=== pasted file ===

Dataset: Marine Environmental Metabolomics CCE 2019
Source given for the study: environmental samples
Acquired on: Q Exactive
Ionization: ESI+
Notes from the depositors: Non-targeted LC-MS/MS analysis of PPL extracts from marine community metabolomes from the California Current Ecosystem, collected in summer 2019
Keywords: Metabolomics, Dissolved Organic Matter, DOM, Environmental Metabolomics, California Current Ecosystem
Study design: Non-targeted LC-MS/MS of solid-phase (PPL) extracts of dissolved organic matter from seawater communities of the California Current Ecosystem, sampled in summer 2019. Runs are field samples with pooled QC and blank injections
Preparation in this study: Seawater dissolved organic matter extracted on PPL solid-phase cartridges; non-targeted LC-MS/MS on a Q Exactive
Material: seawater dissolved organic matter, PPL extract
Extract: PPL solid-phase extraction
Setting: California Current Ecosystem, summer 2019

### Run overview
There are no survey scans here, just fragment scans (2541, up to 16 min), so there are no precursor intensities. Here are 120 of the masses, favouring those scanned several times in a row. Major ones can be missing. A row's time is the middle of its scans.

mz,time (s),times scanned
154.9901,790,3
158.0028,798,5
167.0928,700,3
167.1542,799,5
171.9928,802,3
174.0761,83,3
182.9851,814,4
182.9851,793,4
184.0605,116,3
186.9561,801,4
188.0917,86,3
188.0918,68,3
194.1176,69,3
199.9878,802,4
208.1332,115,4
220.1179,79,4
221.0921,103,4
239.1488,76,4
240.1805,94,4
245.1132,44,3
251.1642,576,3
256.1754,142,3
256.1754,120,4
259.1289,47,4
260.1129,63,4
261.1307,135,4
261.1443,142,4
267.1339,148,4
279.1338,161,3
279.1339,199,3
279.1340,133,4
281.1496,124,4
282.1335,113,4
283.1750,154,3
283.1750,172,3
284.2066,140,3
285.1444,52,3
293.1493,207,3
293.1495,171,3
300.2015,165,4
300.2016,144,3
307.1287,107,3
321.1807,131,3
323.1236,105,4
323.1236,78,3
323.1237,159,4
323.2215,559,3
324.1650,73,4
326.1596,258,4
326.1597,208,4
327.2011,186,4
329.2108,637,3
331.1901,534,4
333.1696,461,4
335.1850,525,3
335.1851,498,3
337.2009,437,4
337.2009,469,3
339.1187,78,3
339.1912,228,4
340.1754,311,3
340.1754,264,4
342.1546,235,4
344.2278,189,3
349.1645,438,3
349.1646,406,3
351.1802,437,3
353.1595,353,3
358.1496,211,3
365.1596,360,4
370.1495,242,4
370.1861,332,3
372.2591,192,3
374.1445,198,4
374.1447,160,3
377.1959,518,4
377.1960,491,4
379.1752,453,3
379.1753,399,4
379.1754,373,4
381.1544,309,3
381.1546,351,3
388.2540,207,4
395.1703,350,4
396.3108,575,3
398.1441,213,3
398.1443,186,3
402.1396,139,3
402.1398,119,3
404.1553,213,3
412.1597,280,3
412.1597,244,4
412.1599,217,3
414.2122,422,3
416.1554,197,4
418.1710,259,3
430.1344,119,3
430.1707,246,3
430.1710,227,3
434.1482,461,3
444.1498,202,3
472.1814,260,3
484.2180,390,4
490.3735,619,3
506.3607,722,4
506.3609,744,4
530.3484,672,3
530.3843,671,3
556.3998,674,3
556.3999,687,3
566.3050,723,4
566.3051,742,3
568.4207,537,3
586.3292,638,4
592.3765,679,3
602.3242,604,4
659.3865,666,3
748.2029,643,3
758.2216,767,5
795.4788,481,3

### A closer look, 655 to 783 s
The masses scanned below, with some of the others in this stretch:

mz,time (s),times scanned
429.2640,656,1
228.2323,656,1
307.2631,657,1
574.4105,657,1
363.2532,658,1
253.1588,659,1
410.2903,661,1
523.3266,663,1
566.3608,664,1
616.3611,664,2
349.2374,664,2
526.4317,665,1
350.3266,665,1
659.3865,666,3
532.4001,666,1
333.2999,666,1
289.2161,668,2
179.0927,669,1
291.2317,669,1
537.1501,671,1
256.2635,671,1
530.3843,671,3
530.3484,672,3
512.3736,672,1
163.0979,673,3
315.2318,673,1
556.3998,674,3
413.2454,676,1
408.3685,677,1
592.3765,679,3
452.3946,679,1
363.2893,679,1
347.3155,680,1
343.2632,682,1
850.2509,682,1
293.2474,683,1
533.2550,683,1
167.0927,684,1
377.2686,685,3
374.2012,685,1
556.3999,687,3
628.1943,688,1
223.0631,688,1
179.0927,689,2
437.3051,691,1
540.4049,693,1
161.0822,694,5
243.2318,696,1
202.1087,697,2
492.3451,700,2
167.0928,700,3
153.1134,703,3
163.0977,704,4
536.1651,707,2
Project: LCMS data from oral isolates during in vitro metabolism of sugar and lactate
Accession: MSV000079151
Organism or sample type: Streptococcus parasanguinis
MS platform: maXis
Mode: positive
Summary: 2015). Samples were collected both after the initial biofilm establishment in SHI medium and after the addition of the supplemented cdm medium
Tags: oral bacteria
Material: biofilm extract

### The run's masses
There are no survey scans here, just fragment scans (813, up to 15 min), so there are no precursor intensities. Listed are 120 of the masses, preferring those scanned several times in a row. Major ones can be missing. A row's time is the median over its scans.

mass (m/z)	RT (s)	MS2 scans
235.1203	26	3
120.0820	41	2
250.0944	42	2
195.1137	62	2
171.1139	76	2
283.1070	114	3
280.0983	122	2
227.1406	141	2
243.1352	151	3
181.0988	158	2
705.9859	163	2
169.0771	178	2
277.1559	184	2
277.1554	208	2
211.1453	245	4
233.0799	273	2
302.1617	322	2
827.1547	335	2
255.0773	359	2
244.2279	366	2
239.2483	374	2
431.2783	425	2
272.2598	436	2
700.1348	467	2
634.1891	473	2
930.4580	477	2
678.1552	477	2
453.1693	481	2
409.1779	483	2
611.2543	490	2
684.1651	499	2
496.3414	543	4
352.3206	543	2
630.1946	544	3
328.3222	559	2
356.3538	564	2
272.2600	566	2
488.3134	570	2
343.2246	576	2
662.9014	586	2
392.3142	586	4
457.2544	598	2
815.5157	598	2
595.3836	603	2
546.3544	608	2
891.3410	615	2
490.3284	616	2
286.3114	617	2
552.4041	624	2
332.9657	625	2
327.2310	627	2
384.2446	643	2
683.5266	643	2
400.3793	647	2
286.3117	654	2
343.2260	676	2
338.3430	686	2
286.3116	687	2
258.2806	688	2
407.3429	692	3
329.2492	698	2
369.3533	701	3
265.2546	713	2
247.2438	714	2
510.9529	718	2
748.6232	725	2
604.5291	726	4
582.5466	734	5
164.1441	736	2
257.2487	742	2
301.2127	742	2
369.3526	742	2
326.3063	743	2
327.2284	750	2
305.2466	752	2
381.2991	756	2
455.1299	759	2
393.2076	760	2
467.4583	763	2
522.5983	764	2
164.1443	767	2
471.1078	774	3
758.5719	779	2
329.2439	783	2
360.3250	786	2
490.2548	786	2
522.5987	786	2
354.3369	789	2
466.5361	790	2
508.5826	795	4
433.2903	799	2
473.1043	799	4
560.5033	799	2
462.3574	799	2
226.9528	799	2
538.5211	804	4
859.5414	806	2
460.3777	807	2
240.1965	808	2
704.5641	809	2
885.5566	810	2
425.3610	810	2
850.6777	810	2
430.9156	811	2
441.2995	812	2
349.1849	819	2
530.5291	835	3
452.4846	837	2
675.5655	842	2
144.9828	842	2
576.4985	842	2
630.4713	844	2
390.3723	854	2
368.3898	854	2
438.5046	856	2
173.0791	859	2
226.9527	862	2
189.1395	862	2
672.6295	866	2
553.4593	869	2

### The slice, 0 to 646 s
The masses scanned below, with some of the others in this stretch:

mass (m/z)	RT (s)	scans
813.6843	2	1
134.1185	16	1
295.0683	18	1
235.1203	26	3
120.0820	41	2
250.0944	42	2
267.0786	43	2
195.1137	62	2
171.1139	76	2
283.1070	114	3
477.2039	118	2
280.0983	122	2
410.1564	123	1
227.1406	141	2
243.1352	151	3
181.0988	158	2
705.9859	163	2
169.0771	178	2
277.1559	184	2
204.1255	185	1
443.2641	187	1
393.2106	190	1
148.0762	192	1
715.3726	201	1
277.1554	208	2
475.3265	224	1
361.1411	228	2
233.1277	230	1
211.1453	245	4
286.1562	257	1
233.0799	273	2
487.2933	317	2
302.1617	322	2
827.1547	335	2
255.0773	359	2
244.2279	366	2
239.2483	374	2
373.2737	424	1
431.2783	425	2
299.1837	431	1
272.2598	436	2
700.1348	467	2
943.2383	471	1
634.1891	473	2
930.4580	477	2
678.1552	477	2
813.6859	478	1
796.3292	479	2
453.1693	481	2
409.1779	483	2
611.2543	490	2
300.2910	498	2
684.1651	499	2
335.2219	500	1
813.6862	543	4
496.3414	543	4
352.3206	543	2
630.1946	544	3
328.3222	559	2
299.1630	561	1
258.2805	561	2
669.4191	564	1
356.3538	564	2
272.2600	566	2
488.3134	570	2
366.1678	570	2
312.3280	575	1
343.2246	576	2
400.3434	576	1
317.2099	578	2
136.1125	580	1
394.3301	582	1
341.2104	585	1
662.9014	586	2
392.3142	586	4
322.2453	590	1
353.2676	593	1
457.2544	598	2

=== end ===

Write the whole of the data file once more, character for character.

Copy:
Dataset: Marine Environmental Metabolomics CCE 2019
Source given for the study: environmental samples
Acquired on: Q Exactive
Ionization: ESI+
Notes from the depositors: Non-targeted LC-MS/MS analysis of PPL extracts from marine community metabolomes from the California Current Ecosystem, collected in summer 2019
Keywords: Metabolomics, Dissolved Organic Matter, DOM, Environmental Metabolomics, California Current Ecosystem
Study design: Non-targeted LC-MS/MS of solid-phase (PPL) extracts of dissolved organic matter from seawater communities of the California Current Ecosystem, sampled in summer 2019. Runs are field samples with pooled QC and blank injections
Preparation in this study: Seawater dissolved organic matter extracted on PPL solid-phase cartridges; non-targeted LC-MS/MS on a Q Exactive
Material: seawater dissolved organic matter, PPL extract
Extract: PPL solid-phase extraction
Setting: California Current Ecosystem, summer 2019

### Run overview
There are no survey scans here, just fragment scans (2541, up to 16 min), so there are no precursor intensities. Here are 120 of the masses, favouring those scanned several times in a row. Major ones can be missing. A row's time is the middle of its scans.

mz,time (s),times scanned
154.9901,790,3
158.0028,798,5
167.0928,700,3
167.1542,799,5
171.9928,802,3
174.0761,83,3
182.9851,814,4
182.9851,793,4
184.0605,116,3
186.9561,801,4
188.0917,86,3
188.0918,68,3
194.1176,69,3
199.9878,802,4
208.1332,115,4
220.1179,79,4
221.0921,103,4
239.1488,76,4
240.1805,94,4
245.1132,44,3
251.1642,576,3
256.1754,142,3
256.1754,120,4
259.1289,47,4
260.1129,63,4
261.1307,135,4
261.1443,142,4
267.1339,148,4
279.1338,161,3
279.1339,199,3
279.1340,133,4
281.1496,124,4
282.1335,113,4
283.1750,154,3
283.1750,172,3
284.2066,140,3
285.1444,52,3
293.1493,207,3
293.1495,171,3
300.2015,165,4
300.2016,144,3
307.1287,107,3
321.1807,131,3
323.1236,105,4
323.1236,78,3
323.1237,159,4
323.2215,559,3
324.1650,73,4
326.1596,258,4
326.1597,208,4
327.2011,186,4
329.2108,637,3
331.1901,534,4
333.1696,461,4
335.1850,525,3
335.1851,498,3
337.2009,437,4
337.2009,469,3
339.1187,78,3
339.1912,228,4
340.1754,311,3
340.1754,264,4
342.1546,235,4
344.2278,189,3
349.1645,438,3
349.1646,406,3
351.1802,437,3
353.1595,353,3
358.1496,211,3
365.1596,360,4
370.1495,242,4
370.1861,332,3
372.2591,192,3
374.1445,198,4
374.1447,160,3
377.1959,518,4
377.1960,491,4
379.1752,453,3
379.1753,399,4
379.1754,373,4
381.1544,309,3
381.1546,351,3
388.2540,207,4
395.1703,350,4
396.3108,575,3
398.1441,213,3
398.1443,186,3
402.1396,139,3
402.1398,119,3
404.1553,213,3
412.1597,280,3
412.1597,244,4
412.1599,217,3
414.2122,422,3
416.1554,197,4
418.1710,259,3
430.1344,119,3
430.1707,246,3
430.1710,227,3
434.1482,461,3
444.1498,202,3
472.1814,260,3
484.2180,390,4
490.3735,619,3
506.3607,722,4
506.3609,744,4
530.3484,672,3
530.3843,671,3
556.3998,674,3
556.3999,687,3
566.3050,723,4
566.3051,742,3
568.4207,537,3
586.3292,638,4
592.3765,679,3
602.3242,604,4
659.3865,666,3
748.2029,643,3
758.2216,767,5
795.4788,481,3

### A closer look, 655 to 783 s
The masses scanned below, with some of the others in this stretch:

mz,time (s),times scanned
429.2640,656,1
228.2323,656,1
307.2631,657,1
574.4105,657,1
363.2532,658,1
253.1588,659,1
410.2903,661,1
523.3266,663,1
566.3608,664,1
616.3611,664,2
349.2374,664,2
526.4317,665,1
350.3266,665,1
659.3865,666,3
532.4001,666,1
333.2999,666,1
289.2161,668,2
179.0927,669,1
291.2317,669,1
537.1501,671,1
256.2635,671,1
530.3843,671,3
530.3484,672,3
512.3736,672,1
163.0979,673,3
315.2318,673,1
556.3998,674,3
413.2454,676,1
408.3685,677,1
592.3765,679,3
452.3946,679,1
363.2893,679,1
347.3155,680,1
343.2632,682,1
850.2509,682,1
293.2474,683,1
533.2550,683,1
167.0927,684,1
377.2686,685,3
374.2012,685,1
556.3999,687,3
628.1943,688,1
223.0631,688,1
179.0927,689,2
437.3051,691,1
540.4049,693,1
161.0822,694,5
243.2318,696,1
202.1087,697,2
492.3451,700,2
167.0928,700,3
153.1134,703,3
163.0977,704,4
536.1651,707,2
Project: LCMS data from oral isolates during in vitro metabolism of sugar and lactate
Accession: MSV000079151
Organism or sample type: Streptococcus parasanguinis
MS platform: maXis
Mode: positive
Summary: 2015). Samples were collected both after the initial biofilm establishment in SHI medium and after the addition of the supplemented cdm medium
Tags: oral bacteria
Material: biofilm extract

### The run's masses
There are no survey scans here, just fragment scans (813, up to 15 min), so there are no precursor intensities. Listed are 120 of the masses, preferring those scanned several times in a row. Major ones can be missing. A row's time is the median over its scans.

mass (m/z)	RT (s)	MS2 scans
235.1203	26	3
120.0820	41	2
250.0944	42	2
195.1137	62	2
171.1139	76	2
283.1070	114	3
280.0983	122	2
227.1406	141	2
243.1352	151	3
181.0988	158	2
705.9859	163	2
169.0771	178	2
277.1559	184	2
277.1554	208	2
211.1453	245	4
233.0799	273	2
302.1617	322	2
827.1547	335	2
255.0773	359	2
244.2279	366	2
239.2483	374	2
431.2783	425	2
272.2598	436	2
700.1348	467	2
634.1891	473	2
930.4580	477	2
678.1552	477	2
453.1693	481	2
409.1779	483	2
611.2543	490	2
684.1651	499	2
496.3414	543	4
352.3206	543	2
630.1946	544	3
328.3222	559	2
356.3538	564	2
272.2600	566	2
488.3134	570	2
343.2246	576	2
662.9014	586	2
392.3142	586	4
457.2544	598	2
815.5157	598	2
595.3836	603	2
546.3544	608	2
891.3410	615	2
490.3284	616	2
286.3114	617	2
552.4041	624	2
332.9657	625	2
327.2310	627	2
384.2446	643	2
683.5266	643	2
400.3793	647	2
286.3117	654	2
343.2260	676	2
338.3430	686	2
286.3116	687	2
258.2806	688	2
407.3429	692	3
329.2492	698	2
369.3533	701	3
265.2546	713	2
247.2438	714	2
510.9529	718	2
748.6232	725	2
604.5291	726	4
582.5466	734	5
164.1441	736	2
257.2487	742	2
301.2127	742	2
369.3526	742	2
326.3063	743	2
327.2284	750	2
305.2466	752	2
381.2991	756	2
455.1299	759	2
393.2076	760	2
467.4583	763	2
522.5983	764	2
164.1443	767	2
471.1078	774	3
758.5719	779	2
329.2439	783	2
360.3250	786	2
490.2548	786	2
522.5987	786	2
354.3369	789	2
466.5361	790	2
508.5826	795	4
433.2903	799	2
473.1043	799	4
560.5033	799	2
462.3574	799	2
226.9528	799	2
538.5211	804	4
859.5414	806	2
460.3777	807	2
240.1965	808	2
704.5641	809	2
885.5566	810	2
425.3610	810	2
850.6777	810	2
430.9156	811	2
441.2995	812	2
349.1849	819	2
530.5291	835	3
452.4846	837	2
675.5655	842	2
144.9828	842	2
576.4985	842	2
630.4713	844	2
390.3723	854	2
368.3898	854	2
438.5046	856	2
173.0791	859	2
226.9527	862	2
189.1395	862	2
672.6295	866	2
553.4593	869	2

### The slice, 0 to 646 s
The masses scanned below, with some of the others in this stretch:

mass (m/z)	RT (s)	scans
813.6843	2	1
134.1185	16	1
295.0683	18	1
235.1203	26	3
120.0820	41	2
250.0944	42	2
267.0786	43	2
195.1137	62	2
171.1139	76	2
283.1070	114	3
477.2039	118	2
280.0983	122	2
410.1564	123	1
227.1406	141	2
243.1352	151	3
181.0988	158	2
705.9859	163	2
169.0771	178	2
277.1559	184	2
204.1255	185	1
443.2641	187	1
393.2106	190	1
148.0762	192	1
715.3726	201	1
277.1554	208	2
475.3265	224	1
361.1411	228	2
233.1277	230	1
211.1453	245	4
286.1562	257	1
233.0799	273	2
487.2933	317	2
302.1617	322	2
827.1547	335	2
255.0773	359	2
244.2279	366	2
239.2483	374	2
373.2737	424	1
431.2783	425	2
299.1837	431	1
272.2598	436	2
700.1348	467	2
943.2383	471	1
634.1891	473	2
930.4580	477	2
678.1552	477	2
813.6859	478	1
796.3292	479	2
453.1693	481	2
409.1779	483	2
611.2543	490	2
300.2910	498	2
684.1651	499	2
335.2219	500	1
813.6862	543	4
496.3414	543	4
352.3206	543	2
630.1946	544	3
328.3222	559	2
299.1630	561	1
258.2805	561	2
669.4191	564	1
356.3538	564	2
272.2600	566	2
488.3134	570	2
366.1678	570	2
312.3280	575	1
343.2246	576	2
400.3434	576	1
317.2099	578	2
136.1125	580	1
394.3301	582	1
341.2104	585	1
662.9014	586	2
392.3142	586	4
322.2453	590	1
353.2676	593	1
457.2544	598	2